BISMARCK, N.D. (AP) — A former North Dakota securities and insurance agent was sentenced Monday to more than 11 years in federal prison for swindling about 40 people out of millions of dollars over a 15-year-period to finance a lavish lifestyle including purchases of a Ford Mustang convertible sports car and country club dues.

Kevin Wanner, 56, of Bismarck, also used the money from sham investments for home remodeling and private school tuition for his children, according to prosecutors who called Wanner’s actions “a case of ruthless victimization.”

“You can’t turn over a single stone in this case without finding someone who has been emotionally bludgeoned by Mr. Wanner,” Assistant U.S. Attorney Nicholas Chase said.

Wanner, while working with two Minnesota-based brokerage companies between 2000 and 2015, took in about $5 million through sham investments, keeping $3 million for himself and paying out $2 million to his victims to keep the ponzi scheme going, according to prosecutors.

He was indicted in August 2017 and pleaded guilty in March to mail fraud and money laundering in a deal with prosecutors.

Defense attorney Jeffrey Weikum maintained Wanner’s gambling addiction was the root of his criminal activity, and he had Wanner’s addiction counselor testify on his behalf.

“He’s not a monster. He did a bad thing as a result of his illness,” counselor Lisa Voeller said.

Wanner was sentenced in a courtroom packed with both family members and victims, and some who were both.

Mark Wanner, who is no relation, testified how Wanner’s actions affected his elderly father and called Wanner “a son of a bitch.”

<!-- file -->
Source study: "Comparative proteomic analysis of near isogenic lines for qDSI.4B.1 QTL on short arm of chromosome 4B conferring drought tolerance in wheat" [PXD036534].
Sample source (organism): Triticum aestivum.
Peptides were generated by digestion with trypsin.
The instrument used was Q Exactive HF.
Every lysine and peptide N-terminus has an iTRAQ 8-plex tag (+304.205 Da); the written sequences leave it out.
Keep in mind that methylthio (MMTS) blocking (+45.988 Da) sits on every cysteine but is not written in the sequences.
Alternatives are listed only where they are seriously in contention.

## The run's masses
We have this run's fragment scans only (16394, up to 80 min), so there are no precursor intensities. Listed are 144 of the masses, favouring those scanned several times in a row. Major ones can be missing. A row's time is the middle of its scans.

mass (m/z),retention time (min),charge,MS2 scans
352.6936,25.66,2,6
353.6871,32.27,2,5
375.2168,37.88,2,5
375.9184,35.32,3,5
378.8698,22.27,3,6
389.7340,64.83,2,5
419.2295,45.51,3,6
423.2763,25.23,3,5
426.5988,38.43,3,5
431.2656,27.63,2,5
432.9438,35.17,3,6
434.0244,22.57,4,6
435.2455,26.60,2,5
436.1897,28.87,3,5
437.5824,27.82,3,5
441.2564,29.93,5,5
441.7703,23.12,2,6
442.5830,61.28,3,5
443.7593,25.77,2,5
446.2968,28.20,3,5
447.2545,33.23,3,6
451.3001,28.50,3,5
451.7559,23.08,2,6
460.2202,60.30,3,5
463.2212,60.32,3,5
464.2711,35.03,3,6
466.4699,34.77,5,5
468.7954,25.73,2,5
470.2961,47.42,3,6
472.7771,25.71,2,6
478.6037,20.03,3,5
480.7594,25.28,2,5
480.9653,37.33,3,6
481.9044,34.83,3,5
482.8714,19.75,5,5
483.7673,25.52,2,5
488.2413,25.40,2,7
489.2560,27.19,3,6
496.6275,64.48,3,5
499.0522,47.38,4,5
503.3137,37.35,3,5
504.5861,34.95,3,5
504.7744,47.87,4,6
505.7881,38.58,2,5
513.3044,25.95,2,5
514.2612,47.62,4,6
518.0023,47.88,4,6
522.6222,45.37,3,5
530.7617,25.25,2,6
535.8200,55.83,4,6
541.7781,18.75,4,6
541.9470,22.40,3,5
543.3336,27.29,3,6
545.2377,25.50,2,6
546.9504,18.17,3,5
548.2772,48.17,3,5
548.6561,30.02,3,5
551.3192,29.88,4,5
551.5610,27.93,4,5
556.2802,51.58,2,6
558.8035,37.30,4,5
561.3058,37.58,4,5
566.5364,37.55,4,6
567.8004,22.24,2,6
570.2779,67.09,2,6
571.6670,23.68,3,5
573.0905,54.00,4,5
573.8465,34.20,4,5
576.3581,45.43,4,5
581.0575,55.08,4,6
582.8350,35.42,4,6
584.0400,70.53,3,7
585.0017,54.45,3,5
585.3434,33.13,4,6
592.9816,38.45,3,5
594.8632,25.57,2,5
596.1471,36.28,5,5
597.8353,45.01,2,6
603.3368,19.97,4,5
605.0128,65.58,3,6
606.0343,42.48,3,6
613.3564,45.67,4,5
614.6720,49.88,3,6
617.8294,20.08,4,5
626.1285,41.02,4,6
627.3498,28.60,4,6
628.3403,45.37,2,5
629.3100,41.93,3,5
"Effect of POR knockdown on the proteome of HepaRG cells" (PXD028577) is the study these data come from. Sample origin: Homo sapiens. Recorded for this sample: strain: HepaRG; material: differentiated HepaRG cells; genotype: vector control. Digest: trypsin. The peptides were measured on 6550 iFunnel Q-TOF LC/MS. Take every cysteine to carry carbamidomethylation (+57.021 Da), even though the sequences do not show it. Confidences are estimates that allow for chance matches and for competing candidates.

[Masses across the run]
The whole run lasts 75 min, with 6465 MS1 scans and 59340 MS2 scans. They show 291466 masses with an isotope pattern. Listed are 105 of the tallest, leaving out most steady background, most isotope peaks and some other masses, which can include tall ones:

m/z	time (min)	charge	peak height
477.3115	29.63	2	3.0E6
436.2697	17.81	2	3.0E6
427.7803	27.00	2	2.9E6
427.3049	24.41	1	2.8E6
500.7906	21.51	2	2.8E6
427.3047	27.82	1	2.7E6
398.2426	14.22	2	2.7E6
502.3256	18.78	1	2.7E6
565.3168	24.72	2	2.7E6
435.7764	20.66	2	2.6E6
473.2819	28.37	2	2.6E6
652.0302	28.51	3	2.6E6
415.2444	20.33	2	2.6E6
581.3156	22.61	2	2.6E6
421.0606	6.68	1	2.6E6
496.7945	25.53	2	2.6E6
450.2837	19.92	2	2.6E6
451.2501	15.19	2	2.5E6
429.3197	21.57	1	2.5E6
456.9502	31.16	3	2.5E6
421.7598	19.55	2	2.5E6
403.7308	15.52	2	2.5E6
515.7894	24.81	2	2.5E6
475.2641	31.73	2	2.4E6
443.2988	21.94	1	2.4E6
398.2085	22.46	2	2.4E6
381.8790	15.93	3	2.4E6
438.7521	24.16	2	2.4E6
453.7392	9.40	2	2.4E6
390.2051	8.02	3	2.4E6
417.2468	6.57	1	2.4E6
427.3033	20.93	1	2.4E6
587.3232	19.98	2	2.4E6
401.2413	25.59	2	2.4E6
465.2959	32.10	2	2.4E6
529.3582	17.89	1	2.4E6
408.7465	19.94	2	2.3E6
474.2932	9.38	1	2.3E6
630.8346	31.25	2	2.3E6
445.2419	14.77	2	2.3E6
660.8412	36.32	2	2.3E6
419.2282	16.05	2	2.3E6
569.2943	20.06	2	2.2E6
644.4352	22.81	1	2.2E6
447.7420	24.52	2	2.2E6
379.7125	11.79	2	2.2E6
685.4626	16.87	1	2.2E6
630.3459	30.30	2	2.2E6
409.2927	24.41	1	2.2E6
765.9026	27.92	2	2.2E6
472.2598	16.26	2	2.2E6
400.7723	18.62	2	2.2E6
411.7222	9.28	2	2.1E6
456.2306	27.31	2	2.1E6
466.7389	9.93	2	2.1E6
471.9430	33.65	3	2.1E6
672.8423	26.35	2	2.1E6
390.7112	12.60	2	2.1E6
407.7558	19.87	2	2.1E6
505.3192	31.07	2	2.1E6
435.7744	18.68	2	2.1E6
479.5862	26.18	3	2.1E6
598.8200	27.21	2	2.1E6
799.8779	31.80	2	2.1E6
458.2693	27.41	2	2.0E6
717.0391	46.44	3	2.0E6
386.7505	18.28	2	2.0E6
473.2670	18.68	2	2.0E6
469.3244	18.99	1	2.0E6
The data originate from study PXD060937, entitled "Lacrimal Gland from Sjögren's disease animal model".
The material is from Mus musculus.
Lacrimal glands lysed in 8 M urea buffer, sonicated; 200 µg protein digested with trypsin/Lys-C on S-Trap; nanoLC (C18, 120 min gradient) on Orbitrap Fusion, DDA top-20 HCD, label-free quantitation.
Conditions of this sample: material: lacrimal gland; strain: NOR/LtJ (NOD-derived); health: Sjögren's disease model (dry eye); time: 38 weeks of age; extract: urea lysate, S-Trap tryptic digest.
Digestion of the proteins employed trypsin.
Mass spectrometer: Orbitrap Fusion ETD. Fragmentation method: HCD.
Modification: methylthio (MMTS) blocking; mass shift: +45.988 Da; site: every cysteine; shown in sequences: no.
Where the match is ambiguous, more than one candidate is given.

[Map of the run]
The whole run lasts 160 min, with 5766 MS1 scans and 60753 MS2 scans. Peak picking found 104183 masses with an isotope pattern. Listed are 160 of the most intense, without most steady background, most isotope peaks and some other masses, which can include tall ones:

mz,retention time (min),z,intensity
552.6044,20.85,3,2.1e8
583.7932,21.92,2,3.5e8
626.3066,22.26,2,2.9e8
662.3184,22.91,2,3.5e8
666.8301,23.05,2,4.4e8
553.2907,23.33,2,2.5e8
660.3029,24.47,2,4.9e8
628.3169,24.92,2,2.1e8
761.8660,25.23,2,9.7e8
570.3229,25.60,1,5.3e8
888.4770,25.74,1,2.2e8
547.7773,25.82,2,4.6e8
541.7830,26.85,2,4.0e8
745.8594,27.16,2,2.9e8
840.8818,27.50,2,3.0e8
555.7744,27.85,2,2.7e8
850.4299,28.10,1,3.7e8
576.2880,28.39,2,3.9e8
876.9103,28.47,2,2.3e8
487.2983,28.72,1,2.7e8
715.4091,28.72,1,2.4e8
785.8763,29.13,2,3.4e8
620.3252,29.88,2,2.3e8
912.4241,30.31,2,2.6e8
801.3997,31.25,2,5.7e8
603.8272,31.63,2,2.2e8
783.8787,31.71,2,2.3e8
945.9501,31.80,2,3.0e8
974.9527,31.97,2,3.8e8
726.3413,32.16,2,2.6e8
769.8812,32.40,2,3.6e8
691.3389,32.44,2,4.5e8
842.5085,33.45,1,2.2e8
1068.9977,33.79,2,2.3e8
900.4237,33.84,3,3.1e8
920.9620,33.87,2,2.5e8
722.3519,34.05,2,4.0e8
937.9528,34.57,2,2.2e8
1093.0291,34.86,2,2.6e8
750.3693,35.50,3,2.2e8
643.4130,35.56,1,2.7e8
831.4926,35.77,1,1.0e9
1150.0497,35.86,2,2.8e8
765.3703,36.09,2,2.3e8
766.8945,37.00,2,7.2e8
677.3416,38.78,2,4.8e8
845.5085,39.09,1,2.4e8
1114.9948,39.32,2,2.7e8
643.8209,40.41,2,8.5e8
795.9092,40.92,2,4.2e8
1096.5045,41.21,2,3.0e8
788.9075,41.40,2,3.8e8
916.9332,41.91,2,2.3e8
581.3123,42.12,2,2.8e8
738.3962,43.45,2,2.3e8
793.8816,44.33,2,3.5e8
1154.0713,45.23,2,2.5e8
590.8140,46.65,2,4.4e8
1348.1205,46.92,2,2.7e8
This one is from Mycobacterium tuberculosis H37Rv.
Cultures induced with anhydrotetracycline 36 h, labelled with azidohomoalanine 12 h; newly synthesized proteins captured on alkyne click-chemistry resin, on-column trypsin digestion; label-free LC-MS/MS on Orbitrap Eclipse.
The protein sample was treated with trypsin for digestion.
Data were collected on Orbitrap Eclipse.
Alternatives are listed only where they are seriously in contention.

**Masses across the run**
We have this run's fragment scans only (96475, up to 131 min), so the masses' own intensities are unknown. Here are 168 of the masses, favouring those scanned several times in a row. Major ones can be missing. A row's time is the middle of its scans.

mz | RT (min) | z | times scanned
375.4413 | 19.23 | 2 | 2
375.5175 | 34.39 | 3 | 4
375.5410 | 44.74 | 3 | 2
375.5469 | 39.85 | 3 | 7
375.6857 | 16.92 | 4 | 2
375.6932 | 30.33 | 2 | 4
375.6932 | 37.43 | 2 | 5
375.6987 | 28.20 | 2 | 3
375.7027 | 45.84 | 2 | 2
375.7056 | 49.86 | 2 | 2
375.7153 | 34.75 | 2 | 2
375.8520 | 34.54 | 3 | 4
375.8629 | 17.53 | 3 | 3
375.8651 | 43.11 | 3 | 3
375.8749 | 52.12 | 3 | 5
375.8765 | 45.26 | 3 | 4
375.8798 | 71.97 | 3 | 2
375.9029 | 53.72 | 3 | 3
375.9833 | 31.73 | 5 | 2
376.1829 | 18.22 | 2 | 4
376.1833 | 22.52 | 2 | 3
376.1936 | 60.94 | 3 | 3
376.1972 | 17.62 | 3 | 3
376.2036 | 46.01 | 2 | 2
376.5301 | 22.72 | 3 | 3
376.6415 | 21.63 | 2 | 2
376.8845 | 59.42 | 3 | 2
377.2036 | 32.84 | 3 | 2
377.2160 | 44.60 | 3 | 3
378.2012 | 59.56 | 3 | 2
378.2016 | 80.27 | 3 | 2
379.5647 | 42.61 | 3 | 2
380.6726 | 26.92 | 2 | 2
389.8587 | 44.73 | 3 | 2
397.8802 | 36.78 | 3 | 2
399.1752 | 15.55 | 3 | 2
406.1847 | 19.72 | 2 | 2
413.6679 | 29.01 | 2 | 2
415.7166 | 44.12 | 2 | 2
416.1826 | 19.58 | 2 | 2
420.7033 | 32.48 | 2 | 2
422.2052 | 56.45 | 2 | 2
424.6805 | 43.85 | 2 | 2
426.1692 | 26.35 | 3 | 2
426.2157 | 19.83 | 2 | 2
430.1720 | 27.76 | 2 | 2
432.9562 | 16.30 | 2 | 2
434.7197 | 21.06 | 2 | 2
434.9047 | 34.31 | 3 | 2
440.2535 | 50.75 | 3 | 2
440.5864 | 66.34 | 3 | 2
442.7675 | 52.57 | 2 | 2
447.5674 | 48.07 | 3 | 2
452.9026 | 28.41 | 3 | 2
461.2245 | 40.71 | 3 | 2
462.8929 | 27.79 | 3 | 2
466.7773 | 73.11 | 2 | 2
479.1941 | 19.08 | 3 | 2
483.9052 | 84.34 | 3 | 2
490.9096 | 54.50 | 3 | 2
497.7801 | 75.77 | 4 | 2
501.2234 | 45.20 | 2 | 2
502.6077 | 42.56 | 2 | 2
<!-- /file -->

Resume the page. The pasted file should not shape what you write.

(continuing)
“You were a piranha in a goldfish tank,” he said.

Mike Booke, Kevin Wanner’s brother-in-law and also a victim, testified on his behalf, saying “as time goes on this is probably going to make him a better person.”

When given the chance, Wanner stood at the front of the courtroom and addressed both his family and victims, at times weeping uncontrollably.

“There isn’t a minute that’s gone by that I haven’t thought about what I’ve done,” he said. “I can’t imagine what I put you guys through.”

Wanner could have faced up to 30 years in prison. Weikum asked for two years, saying “there is no evidence before this court that he (Wanner) is a sociopath.”

Chase sought 11 years and three months, saying Wanner can’t “blame it all (on) the devil made him do it.”

U.S. District Judge Daniel Hovland granted the prosecution’s request, saying Wanner’s fraud scheme was “calculated and sophisticated.”

“It’s a long time, but there are a lot of victims that have been suffering for 15 years as well, and they’re going to continue to suffer,” the judge said.

Mark Wanner said outside of court that he was satisfied with the sentence. Weikum said he and his client had not decided on whether to appeal.

The North Dakota Securities Department last year reached settlements under which Minneapolis-based Questar Capital Corp. agreed to pay Wanner’s victims $2.4 million and Woodbury Financial Services Inc., of Oakdale, Minnesota, agreed to pay about $600,000.

Prosecutors maintain that while victims got back their investments, they lost the interest money they would have earned had their investments been legitimate.

Hovland ordered Wanner to forfeit about $3 million to the government, the amount of his ill-gotten gains. Terms of restitution will be decided later.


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